When film producers Scott McKay and David Barras decided to launch Scotland’s first national Youth Film Festival in Armadale we knew we wanted to be involved!
Hot Tap had managed the digital and print marketing, content and PR for a range of film screenings and events, including the Freeze Frame project and The Network event, and plenty of events with somewhereto_. But this was to be our first full film festival.
We knew we had our work cut out for us. Film festivals typically take years to gain traction and build up a following, but we were starting from scratch, mostly screening films that nobody had heard of, in a small town in the central belt that (apologies to born and bred locals David and Scott) many people did not know existed! Oh yes, and we had just over a month to do it all in.
First of all we created a new branding package for the festival, to better reflect their core audiences and portray the DIY, fun, atmosphere of the festival. We created a solid PR and digital marketing strategy targeting film fans and families in the central belt, with more targeted activity in the town of Armadale itself, working with schools and libraries to get the word out. Social media was key, and we attracted 300 new followers in the short timescale, with a reach of almost one million.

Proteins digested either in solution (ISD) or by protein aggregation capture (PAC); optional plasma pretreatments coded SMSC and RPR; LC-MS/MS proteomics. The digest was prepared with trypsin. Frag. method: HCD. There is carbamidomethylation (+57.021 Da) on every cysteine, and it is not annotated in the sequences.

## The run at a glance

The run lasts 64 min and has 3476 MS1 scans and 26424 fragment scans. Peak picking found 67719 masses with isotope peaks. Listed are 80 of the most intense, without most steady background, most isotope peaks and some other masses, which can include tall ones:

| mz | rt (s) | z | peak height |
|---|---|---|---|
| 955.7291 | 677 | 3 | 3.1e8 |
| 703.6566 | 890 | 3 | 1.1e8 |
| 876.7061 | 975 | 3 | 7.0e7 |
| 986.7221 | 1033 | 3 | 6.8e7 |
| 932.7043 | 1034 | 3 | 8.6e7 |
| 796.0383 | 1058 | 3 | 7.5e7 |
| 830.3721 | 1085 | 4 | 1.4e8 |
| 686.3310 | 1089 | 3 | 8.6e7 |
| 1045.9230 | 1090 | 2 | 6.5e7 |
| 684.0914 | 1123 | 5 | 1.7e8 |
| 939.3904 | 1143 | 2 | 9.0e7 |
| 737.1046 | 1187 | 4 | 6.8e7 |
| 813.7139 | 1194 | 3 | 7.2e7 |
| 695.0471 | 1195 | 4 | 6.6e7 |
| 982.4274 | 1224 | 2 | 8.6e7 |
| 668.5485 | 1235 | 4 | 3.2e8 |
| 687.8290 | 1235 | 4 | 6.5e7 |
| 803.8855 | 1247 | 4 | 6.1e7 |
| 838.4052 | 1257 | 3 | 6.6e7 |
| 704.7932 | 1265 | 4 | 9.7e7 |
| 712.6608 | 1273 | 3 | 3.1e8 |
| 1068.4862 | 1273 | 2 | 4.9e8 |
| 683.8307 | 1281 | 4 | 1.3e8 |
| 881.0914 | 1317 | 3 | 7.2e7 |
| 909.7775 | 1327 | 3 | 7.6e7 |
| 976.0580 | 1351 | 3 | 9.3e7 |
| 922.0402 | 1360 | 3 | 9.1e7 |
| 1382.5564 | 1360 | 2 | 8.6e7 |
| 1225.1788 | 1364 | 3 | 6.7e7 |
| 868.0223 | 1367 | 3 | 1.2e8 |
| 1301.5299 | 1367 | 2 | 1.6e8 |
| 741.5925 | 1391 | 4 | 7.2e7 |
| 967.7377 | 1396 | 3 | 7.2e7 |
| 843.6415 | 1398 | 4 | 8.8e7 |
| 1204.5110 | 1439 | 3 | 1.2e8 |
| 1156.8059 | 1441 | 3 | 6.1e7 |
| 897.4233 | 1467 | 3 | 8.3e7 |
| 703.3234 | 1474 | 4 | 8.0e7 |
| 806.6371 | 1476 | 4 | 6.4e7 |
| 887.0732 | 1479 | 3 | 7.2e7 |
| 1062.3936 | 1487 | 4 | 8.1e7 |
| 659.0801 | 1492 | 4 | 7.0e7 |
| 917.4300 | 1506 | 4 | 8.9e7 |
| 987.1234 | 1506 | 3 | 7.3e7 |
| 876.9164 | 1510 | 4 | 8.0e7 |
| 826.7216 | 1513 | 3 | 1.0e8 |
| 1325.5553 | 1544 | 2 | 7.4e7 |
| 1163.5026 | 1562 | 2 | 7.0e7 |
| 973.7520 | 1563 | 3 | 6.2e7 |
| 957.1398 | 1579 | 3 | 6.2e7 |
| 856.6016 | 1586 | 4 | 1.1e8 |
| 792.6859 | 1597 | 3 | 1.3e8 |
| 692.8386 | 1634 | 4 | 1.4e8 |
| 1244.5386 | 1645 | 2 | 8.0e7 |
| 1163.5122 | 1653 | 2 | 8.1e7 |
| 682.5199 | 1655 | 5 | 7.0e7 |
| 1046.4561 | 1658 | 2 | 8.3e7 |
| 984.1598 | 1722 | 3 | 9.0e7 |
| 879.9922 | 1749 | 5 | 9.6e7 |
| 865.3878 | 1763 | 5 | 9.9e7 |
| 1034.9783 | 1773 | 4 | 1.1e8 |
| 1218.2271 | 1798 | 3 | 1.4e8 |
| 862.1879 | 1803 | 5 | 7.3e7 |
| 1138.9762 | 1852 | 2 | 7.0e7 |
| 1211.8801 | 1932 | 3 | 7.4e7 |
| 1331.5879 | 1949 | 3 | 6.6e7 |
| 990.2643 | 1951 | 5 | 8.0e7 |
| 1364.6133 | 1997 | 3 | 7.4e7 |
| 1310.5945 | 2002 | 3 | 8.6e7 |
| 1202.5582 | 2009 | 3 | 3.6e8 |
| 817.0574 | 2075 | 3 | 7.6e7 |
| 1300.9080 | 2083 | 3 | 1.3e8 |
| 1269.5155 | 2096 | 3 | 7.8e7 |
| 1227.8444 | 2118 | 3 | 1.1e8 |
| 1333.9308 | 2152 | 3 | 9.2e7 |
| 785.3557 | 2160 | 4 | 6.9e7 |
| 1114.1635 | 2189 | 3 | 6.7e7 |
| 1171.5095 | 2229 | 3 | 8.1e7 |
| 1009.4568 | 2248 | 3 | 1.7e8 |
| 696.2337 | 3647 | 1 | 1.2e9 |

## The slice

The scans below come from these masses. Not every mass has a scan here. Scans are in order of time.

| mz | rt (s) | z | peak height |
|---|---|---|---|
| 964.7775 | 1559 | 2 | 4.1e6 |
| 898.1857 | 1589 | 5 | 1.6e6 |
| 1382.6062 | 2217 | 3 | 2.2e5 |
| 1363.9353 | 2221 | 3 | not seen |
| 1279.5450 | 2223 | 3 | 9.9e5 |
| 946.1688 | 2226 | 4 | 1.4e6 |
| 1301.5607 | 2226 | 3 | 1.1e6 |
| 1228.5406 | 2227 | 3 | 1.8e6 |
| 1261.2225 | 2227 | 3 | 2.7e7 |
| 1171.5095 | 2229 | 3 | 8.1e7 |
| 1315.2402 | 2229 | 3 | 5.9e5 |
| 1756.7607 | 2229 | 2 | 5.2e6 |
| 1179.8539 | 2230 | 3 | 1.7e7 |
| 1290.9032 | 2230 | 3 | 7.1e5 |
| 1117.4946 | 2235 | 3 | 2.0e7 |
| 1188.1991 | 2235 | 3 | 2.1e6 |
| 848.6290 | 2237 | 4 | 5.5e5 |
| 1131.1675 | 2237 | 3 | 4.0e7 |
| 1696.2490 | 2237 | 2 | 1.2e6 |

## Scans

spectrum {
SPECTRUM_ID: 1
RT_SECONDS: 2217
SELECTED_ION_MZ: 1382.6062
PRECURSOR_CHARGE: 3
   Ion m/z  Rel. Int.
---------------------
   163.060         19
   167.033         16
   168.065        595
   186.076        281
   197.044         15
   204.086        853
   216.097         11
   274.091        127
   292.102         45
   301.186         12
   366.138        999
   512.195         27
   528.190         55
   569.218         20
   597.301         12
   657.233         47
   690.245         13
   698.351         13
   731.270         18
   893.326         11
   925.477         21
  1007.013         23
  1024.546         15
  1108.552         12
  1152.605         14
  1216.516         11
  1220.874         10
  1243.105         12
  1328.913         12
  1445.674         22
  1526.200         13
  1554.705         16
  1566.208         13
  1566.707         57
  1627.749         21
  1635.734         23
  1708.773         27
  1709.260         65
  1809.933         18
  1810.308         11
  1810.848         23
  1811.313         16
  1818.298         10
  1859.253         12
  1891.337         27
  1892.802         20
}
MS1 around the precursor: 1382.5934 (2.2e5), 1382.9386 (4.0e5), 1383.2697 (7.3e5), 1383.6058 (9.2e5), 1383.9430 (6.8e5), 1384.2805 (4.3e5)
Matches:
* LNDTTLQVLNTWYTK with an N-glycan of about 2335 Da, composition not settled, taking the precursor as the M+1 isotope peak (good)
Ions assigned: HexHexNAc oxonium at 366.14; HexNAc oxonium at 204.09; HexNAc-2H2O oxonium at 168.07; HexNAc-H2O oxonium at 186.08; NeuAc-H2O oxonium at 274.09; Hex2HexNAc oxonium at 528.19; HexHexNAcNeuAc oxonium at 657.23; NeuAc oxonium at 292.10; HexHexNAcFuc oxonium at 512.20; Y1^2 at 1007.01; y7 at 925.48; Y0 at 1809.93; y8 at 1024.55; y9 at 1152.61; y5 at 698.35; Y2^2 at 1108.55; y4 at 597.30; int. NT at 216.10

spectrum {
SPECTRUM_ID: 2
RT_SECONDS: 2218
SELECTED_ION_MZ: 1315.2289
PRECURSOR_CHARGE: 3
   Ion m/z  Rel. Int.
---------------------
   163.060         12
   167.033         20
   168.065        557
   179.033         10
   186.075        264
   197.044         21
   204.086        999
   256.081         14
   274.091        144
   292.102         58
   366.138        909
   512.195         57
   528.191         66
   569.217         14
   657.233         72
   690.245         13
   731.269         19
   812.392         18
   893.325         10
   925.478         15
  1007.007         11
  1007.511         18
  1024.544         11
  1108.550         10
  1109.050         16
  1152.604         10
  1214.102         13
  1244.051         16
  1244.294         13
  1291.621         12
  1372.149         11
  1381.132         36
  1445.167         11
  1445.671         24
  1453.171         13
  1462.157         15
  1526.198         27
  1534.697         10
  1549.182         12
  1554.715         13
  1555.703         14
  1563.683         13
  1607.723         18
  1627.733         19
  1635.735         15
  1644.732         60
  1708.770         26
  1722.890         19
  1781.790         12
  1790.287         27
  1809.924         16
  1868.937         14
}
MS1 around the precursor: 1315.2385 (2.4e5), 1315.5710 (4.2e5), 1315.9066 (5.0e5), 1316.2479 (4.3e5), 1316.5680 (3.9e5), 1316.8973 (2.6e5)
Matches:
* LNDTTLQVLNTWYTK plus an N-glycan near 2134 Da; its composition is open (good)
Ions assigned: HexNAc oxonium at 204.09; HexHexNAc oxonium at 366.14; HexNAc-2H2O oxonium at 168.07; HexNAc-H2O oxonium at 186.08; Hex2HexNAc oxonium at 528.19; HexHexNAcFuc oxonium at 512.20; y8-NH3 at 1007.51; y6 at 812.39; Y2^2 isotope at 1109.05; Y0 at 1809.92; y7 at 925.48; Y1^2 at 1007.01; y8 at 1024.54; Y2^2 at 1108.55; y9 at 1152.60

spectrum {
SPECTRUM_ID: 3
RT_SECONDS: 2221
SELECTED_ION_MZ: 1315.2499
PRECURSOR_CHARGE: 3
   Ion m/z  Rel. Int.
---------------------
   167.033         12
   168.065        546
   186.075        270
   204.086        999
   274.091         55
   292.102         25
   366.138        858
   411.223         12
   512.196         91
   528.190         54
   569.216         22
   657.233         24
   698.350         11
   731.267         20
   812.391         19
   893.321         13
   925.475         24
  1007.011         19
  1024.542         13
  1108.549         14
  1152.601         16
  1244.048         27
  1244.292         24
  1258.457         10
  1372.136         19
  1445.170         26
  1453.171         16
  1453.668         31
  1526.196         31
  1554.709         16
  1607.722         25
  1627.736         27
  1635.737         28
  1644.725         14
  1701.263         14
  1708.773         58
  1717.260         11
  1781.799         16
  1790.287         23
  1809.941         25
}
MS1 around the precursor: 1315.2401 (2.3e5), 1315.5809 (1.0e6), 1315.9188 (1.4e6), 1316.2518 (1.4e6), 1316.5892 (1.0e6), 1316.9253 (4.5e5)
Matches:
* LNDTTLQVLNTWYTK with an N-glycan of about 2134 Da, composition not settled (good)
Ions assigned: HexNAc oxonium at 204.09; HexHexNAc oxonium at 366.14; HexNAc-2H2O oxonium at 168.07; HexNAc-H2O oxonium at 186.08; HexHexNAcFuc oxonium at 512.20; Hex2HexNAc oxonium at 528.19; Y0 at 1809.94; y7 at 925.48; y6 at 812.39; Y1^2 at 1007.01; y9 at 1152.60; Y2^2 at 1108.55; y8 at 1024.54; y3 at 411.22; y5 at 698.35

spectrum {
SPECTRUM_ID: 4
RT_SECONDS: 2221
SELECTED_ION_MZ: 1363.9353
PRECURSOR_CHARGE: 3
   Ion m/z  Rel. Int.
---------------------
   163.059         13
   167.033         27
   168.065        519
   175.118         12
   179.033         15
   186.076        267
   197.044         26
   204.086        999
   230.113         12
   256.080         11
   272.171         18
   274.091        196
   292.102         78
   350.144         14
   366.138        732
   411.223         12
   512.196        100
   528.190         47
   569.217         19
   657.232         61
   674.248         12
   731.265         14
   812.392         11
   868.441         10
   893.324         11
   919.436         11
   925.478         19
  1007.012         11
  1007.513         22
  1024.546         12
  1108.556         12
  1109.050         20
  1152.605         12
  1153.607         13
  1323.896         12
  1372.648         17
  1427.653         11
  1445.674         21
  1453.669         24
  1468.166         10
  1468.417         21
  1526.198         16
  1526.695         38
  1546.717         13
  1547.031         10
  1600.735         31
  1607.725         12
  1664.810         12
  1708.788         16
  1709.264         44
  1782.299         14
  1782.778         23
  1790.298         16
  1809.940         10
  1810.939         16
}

Two great feature films, He Named Me Malala and Electric Man, were the cherries on the top of the schedule, and we used them to create content that would draw visitors to the festival.
Scottish Youth Film Festival had two awesome patrons – the actor Kevin Guthrie from Sunshine on Leith and Sunset Song, and local writer Lisa Ballantyne, author of The Guilty One and Redemption Road. We arranged a press photo event and interviews with a twist – the youth film-makers themselves got to ask all the questions, and join in the photoshoot fun – and used this to create a package of content that would draw people to the festival’s social media platforms. The young people themselves had to be at the heart of the festival though, so we interviewed them too, cutting the interviews together with clips from their films. They were delighted and all their friends commented on, and shared, these videos.
We worked closely with the programming team to ensure that changes to the schedule were updated on their website and reflected in the social campaigns, and to ensure that the growing number of partners were accurately presented.
In the end, well over 300 tickets were sold and a group of creative young people in Scotland got to see their films on the big screen – result! Hopefully SYFF will return again this year – we’ll be ready.